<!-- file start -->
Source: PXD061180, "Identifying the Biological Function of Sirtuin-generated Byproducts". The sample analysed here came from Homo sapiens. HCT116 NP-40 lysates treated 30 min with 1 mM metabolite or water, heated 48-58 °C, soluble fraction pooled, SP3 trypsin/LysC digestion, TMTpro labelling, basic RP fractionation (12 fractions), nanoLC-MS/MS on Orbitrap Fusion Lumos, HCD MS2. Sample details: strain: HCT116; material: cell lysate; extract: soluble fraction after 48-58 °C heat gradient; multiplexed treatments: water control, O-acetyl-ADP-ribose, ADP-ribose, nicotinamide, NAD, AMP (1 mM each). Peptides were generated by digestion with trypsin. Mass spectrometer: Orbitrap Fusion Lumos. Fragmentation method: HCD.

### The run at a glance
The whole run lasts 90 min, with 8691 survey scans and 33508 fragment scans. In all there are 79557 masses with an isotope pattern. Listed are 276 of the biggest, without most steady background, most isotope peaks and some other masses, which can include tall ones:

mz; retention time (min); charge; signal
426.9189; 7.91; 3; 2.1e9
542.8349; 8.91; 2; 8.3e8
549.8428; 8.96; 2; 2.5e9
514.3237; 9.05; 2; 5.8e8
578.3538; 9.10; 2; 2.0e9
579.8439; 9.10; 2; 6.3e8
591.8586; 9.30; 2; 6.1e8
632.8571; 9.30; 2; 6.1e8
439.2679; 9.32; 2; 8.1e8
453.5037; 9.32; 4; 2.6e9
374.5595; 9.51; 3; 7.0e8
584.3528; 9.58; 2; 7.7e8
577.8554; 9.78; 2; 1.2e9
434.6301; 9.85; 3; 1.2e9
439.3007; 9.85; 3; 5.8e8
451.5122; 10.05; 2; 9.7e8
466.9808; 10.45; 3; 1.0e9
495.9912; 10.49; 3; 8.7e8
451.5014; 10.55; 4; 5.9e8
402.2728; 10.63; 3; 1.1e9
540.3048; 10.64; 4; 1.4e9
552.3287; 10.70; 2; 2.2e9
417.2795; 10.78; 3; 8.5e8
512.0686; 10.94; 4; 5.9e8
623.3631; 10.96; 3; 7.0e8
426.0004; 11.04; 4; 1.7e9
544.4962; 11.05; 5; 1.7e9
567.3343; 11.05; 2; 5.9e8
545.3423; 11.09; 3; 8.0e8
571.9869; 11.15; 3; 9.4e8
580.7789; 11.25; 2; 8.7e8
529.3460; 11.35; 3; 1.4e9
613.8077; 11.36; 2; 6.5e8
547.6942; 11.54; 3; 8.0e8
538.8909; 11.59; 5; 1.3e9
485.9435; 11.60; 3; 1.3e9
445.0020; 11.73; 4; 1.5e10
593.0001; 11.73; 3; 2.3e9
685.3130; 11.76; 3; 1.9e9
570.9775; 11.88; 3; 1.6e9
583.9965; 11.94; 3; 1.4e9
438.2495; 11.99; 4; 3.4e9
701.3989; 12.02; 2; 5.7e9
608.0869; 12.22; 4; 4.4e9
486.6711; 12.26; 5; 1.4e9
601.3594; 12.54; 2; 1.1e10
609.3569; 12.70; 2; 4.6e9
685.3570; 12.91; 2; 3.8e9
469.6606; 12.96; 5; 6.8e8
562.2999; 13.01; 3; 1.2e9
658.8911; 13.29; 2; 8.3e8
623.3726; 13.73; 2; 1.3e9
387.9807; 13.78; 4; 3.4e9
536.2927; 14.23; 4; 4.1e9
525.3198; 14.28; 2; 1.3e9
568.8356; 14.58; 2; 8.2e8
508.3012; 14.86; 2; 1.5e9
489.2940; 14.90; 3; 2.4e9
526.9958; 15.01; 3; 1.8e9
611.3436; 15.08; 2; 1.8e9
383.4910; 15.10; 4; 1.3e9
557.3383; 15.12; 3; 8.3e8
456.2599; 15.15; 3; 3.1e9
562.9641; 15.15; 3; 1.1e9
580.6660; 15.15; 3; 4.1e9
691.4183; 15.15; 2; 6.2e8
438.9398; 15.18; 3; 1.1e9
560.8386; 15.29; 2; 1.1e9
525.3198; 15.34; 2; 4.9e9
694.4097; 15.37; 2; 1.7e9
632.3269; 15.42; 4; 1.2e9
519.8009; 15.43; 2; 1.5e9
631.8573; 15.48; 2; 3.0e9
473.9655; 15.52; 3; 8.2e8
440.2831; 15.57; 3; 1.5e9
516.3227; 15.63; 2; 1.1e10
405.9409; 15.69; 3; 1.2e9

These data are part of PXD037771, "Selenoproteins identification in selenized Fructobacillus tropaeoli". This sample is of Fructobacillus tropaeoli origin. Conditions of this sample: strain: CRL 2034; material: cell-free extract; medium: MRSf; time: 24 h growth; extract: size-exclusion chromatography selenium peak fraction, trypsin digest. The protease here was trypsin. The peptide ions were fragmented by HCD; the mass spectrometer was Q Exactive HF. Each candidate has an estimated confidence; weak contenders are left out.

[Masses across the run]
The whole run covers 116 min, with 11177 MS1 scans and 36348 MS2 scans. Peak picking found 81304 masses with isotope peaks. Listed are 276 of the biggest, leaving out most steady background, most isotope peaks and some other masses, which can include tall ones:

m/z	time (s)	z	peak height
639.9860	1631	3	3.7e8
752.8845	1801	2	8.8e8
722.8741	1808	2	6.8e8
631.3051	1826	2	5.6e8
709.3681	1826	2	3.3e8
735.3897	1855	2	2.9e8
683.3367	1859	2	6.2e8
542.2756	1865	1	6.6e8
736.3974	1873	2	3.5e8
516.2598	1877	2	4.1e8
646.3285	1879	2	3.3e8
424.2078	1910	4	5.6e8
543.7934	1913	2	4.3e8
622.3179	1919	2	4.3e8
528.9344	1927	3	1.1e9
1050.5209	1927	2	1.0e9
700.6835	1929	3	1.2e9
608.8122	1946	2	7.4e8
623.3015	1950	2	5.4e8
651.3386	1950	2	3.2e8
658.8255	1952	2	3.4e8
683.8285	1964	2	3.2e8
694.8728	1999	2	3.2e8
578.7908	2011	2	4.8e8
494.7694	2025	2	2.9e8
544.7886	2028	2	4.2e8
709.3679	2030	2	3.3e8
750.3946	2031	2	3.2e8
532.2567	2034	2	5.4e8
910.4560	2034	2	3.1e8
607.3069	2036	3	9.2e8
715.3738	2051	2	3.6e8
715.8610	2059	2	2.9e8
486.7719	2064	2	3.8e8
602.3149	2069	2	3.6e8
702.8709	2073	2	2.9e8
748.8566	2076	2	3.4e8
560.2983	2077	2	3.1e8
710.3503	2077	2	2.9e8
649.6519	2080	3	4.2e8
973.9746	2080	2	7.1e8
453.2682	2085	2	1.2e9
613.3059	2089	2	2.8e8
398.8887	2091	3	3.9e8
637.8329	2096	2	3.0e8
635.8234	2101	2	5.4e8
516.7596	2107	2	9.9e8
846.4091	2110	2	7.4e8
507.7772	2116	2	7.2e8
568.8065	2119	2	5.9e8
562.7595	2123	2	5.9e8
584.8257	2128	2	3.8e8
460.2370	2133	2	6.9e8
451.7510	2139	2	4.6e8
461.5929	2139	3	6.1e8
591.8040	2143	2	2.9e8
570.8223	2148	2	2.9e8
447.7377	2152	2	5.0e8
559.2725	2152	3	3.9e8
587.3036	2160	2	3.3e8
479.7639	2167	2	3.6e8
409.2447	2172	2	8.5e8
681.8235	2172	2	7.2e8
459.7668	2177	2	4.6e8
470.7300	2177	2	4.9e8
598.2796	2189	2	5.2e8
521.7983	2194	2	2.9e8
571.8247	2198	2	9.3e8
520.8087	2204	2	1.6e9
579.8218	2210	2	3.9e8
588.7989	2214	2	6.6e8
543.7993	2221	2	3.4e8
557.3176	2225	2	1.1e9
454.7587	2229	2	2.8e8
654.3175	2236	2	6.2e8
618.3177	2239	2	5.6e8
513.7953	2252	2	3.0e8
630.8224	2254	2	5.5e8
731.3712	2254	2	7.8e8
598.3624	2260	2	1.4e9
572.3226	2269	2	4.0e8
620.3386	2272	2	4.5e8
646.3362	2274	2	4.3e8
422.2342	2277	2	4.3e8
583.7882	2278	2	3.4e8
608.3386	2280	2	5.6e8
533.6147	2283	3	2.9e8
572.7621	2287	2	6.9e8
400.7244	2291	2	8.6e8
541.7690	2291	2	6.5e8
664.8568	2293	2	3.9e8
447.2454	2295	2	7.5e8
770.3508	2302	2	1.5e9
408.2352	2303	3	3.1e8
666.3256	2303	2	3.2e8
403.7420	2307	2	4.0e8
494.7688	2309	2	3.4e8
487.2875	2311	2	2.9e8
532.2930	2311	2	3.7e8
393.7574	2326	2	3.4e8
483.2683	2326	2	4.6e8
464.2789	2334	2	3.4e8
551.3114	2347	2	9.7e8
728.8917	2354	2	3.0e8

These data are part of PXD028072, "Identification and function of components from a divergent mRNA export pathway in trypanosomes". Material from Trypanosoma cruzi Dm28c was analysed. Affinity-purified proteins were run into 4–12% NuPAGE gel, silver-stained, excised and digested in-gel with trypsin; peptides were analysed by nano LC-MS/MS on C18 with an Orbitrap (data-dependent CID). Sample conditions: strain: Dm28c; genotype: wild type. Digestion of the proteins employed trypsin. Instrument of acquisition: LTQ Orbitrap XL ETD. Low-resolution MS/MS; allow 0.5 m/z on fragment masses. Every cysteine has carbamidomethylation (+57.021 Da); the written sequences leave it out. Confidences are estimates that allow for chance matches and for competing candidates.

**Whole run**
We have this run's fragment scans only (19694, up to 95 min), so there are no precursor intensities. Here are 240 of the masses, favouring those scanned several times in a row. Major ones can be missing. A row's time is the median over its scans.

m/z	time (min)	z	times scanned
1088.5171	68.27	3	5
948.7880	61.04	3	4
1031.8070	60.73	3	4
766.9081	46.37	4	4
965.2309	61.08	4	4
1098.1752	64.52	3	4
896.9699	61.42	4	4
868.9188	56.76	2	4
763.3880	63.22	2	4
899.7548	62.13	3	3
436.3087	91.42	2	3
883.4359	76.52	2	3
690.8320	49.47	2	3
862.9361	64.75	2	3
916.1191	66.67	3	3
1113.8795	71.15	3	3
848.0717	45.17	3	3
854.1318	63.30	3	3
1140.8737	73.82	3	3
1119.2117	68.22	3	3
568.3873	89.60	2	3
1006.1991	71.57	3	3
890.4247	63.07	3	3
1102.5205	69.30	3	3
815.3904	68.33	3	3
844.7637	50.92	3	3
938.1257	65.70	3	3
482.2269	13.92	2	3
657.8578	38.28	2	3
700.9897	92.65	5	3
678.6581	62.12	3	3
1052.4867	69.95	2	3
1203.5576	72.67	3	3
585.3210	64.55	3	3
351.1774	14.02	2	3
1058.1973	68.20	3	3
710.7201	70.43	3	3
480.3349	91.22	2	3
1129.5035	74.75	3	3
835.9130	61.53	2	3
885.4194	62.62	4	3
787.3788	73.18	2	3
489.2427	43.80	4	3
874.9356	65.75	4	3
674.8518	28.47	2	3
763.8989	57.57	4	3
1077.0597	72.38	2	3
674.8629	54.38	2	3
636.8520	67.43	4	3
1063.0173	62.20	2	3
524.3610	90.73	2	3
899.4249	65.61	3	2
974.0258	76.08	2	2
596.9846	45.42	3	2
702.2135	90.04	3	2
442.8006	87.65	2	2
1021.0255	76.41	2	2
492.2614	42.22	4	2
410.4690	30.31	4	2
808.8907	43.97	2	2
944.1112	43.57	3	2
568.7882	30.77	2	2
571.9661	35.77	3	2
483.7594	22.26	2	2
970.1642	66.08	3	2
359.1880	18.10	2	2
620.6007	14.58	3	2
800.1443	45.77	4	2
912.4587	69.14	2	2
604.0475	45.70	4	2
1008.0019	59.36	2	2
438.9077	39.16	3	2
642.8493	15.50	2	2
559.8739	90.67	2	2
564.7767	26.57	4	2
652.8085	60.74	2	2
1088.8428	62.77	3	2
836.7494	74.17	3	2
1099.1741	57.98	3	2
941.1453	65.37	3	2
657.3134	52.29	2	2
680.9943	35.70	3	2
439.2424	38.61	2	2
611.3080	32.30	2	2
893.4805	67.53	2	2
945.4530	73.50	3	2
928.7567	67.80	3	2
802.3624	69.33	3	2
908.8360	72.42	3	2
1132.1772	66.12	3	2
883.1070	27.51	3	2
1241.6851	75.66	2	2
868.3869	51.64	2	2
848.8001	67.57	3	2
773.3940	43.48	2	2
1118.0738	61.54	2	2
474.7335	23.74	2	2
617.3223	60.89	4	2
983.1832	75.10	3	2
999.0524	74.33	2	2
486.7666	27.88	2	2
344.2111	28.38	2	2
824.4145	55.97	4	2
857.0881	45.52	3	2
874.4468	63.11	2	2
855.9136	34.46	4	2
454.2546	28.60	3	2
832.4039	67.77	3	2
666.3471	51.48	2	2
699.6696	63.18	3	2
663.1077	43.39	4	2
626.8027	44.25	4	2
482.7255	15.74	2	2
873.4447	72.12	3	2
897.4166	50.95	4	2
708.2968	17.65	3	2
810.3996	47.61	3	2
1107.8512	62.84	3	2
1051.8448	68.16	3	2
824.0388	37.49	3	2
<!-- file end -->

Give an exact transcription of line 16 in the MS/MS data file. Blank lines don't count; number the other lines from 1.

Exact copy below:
584.3528; 9.58; 2; 7.7e8